Uganda (MNN/Compassion) -- Three years ago, a little girl named Precious suffered alone in the dark as her mother died of AIDS. Multiple diseases ravaged the little one's body as hope and health wasted away. Today, thanks to Compassion International's Child Survival program, Precious is lovely, lively, and learning about Jesus. Here's the rest of her story, as shared on Compassion's blog: Precious was suffering from HIV/AIDS, tuberculosis, and malnutrition. Born to a single mother who was a prostitute, and being cared for by a neglectful aunt, she had little hope left. Under their care and the weight of disease, her little body was fighting. By 18 months old, Precious had lost most of her hair. Veins on her forehead were visible, her eyes protruding. Her skin pale and rough. She was so thin: ribs showing, joints sticking out, and stomach extending. Not only this, but her toes were swollen and her feet were in pain from jiggers. Because people feared being infected with HIV, no one removed the jiggers or bathed her. Precious’ aunt just sat her in the corner of the house. She would sit in the same position if no one moved her, sometimes all day long. Her beautiful creation of a body was in survival mode with no room for tears or emotion. It was like this that her loving uncle Conard and his wife Asha found her when they came to visit for the funeral of Precious’ mother. Precious was alone and emotionless in the corner covered in her own dried feces. Despite discouragement from neighbors and family members who thought that adopting Precious was futile and a waste of money, Conard and Asha took her home to Kampala to raise with their other two children. After a month in the hospital, Precious was discharged with strict instructions for her care, diet, and medication. But unfortunately, her special diet and medication was too much for Conard and Asha to afford. Conard was barely making ends meet for the family, working long hours as it was. But they wouldn’t give up on Precious. They went to their local church, which has a Compassion Child Survival program, and shared their struggle.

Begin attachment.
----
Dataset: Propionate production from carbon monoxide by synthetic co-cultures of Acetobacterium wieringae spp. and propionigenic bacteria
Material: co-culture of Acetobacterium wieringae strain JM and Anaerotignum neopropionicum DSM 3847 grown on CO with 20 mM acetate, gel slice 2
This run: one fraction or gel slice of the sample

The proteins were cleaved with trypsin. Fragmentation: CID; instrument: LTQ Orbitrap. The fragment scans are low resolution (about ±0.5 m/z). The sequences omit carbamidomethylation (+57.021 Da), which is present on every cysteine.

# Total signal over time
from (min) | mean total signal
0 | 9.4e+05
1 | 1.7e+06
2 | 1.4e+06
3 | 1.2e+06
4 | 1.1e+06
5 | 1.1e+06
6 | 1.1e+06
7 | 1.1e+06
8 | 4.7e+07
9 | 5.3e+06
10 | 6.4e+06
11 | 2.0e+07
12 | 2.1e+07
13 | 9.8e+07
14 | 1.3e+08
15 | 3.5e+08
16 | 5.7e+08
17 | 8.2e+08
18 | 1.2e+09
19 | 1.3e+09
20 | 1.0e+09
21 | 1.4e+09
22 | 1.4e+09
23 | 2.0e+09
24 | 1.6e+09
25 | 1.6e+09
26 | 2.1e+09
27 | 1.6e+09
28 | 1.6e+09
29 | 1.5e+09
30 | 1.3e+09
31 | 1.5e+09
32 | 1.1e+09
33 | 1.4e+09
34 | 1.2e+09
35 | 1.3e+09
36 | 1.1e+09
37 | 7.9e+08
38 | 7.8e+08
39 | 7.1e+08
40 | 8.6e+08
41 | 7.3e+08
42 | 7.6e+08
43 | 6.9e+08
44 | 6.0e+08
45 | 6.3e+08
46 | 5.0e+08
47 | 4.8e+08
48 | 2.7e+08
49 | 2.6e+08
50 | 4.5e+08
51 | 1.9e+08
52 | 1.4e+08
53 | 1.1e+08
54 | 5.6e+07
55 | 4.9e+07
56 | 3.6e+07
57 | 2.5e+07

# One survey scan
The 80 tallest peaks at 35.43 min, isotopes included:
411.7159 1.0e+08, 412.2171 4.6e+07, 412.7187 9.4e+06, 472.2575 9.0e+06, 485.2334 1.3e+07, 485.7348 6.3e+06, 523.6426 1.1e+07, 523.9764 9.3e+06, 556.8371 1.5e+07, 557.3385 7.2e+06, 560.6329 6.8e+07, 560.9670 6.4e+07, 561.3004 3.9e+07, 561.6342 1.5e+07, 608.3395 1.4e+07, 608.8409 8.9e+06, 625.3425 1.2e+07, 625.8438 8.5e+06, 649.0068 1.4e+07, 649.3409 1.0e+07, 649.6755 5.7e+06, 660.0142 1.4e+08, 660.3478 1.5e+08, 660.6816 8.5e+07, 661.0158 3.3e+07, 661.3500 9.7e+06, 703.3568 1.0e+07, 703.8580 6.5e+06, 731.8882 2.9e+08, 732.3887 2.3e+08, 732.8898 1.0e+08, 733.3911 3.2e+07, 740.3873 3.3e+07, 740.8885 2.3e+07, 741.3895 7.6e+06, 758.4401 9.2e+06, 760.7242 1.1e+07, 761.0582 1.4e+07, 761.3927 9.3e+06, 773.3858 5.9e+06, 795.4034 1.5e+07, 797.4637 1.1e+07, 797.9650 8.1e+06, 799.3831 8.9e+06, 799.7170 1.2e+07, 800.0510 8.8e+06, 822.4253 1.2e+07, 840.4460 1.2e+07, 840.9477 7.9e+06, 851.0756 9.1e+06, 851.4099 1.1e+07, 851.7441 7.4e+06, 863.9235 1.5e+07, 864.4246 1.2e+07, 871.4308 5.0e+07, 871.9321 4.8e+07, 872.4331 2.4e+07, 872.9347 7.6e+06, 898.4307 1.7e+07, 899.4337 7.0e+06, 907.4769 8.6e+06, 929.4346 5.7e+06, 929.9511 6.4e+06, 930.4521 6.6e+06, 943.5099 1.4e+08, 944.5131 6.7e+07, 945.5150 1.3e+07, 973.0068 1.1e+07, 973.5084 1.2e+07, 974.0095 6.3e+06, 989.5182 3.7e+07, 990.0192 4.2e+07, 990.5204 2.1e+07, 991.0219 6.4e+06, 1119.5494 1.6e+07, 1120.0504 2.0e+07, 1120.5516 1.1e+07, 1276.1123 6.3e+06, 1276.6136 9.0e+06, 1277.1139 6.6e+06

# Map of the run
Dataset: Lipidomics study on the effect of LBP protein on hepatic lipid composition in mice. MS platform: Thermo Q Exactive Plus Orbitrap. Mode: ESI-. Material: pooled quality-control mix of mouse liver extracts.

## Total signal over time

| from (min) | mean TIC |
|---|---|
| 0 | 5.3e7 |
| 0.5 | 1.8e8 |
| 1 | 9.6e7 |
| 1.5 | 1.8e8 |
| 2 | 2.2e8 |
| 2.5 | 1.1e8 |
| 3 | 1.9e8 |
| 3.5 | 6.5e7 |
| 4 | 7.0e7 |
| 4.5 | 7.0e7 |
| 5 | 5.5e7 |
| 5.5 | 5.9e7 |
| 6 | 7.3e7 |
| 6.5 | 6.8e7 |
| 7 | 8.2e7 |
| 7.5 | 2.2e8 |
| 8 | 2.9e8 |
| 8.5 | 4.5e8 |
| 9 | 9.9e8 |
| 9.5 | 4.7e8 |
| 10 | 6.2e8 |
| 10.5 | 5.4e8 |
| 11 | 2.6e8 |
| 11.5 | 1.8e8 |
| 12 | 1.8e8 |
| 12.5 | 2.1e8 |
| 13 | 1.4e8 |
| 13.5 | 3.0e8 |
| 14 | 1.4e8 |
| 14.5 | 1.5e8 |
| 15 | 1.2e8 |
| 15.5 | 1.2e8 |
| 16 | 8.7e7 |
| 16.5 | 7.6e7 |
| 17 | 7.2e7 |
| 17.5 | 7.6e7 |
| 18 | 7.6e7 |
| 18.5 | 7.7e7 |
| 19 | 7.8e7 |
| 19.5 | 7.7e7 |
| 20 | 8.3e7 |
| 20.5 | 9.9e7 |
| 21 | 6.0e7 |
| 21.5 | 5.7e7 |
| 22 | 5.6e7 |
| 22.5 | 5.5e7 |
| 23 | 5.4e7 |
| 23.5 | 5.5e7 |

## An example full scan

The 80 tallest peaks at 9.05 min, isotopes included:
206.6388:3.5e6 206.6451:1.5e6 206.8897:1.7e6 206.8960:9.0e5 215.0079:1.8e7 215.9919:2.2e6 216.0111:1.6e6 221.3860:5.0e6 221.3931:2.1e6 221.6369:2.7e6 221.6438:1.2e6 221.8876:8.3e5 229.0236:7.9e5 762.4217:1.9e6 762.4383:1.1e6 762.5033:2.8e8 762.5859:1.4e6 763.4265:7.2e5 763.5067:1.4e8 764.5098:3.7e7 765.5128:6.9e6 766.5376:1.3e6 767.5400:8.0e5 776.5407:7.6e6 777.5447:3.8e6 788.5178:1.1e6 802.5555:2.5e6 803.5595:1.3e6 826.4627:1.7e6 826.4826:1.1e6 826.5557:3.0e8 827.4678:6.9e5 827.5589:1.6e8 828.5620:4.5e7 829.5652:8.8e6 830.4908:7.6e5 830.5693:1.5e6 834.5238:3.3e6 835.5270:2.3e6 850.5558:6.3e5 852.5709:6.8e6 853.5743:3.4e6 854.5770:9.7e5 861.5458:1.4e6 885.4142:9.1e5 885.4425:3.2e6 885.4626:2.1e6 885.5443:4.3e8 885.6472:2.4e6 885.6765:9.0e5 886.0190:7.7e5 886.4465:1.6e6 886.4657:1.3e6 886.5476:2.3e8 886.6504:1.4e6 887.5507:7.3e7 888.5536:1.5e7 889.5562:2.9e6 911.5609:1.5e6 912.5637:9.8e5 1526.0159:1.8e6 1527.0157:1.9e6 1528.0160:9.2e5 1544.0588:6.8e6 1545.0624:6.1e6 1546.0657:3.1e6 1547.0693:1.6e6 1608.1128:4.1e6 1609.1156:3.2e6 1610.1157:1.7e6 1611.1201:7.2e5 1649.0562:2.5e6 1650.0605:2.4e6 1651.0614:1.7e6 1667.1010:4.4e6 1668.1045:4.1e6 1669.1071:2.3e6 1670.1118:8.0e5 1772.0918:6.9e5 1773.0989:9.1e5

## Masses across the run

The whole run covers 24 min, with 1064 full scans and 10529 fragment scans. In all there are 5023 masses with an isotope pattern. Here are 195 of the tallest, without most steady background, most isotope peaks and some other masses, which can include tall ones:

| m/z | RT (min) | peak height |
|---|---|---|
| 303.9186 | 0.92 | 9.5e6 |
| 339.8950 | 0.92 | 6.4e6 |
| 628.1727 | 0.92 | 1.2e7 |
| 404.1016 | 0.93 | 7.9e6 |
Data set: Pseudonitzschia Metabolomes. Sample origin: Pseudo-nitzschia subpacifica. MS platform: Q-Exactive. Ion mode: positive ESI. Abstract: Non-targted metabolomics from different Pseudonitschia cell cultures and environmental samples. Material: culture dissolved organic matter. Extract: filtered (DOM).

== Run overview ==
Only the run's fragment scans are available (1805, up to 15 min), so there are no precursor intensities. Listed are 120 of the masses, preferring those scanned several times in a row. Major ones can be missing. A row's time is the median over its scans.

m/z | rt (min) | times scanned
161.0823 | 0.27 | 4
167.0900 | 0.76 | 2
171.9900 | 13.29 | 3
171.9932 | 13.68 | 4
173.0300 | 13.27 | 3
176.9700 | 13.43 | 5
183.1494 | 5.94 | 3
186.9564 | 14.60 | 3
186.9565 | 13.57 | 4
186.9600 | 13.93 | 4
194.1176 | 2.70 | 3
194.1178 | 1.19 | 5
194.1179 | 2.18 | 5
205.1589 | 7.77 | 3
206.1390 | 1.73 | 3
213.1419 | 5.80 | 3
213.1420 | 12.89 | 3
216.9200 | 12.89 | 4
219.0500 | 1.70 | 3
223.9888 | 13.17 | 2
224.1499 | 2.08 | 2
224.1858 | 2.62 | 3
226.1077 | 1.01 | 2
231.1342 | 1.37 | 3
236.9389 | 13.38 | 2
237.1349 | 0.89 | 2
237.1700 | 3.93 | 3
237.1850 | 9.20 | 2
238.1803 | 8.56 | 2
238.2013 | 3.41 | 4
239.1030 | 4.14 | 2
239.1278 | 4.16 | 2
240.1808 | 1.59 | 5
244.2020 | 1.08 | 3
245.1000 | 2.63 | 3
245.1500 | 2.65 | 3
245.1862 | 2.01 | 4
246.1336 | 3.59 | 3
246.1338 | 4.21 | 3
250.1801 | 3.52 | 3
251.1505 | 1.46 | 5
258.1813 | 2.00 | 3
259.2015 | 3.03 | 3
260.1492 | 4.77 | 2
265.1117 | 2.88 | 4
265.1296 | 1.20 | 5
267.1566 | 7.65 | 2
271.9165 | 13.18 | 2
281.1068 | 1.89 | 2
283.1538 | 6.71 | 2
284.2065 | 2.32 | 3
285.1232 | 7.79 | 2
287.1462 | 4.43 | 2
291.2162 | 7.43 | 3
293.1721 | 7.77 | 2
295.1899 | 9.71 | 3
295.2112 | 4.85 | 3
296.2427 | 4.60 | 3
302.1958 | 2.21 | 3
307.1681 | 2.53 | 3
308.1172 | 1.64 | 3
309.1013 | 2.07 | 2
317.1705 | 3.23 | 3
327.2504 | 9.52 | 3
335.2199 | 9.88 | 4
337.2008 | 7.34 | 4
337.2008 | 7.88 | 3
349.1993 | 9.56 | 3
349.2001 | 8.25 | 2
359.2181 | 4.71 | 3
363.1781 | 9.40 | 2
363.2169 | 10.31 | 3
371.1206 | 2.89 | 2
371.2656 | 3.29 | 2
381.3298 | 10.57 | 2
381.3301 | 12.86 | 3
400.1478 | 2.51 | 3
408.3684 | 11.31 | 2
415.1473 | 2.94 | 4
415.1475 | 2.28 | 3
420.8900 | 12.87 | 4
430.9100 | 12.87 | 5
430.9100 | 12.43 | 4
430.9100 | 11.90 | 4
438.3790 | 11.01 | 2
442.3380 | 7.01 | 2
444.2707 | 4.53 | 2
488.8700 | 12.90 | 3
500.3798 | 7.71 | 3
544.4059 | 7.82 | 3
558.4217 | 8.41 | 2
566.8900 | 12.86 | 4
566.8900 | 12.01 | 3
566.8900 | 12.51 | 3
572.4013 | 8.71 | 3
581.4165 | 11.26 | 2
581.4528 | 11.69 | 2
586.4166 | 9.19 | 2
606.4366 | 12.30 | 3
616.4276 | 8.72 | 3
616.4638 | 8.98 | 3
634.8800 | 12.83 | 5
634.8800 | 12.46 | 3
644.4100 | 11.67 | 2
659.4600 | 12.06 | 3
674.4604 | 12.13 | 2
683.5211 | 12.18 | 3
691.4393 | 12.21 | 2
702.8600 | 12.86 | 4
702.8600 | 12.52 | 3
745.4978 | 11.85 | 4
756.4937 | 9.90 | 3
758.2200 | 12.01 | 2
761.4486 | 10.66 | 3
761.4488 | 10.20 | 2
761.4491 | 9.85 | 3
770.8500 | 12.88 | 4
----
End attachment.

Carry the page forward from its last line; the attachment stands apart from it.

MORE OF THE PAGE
Healthy Precious with her Uncle Conard and Aunt Asha.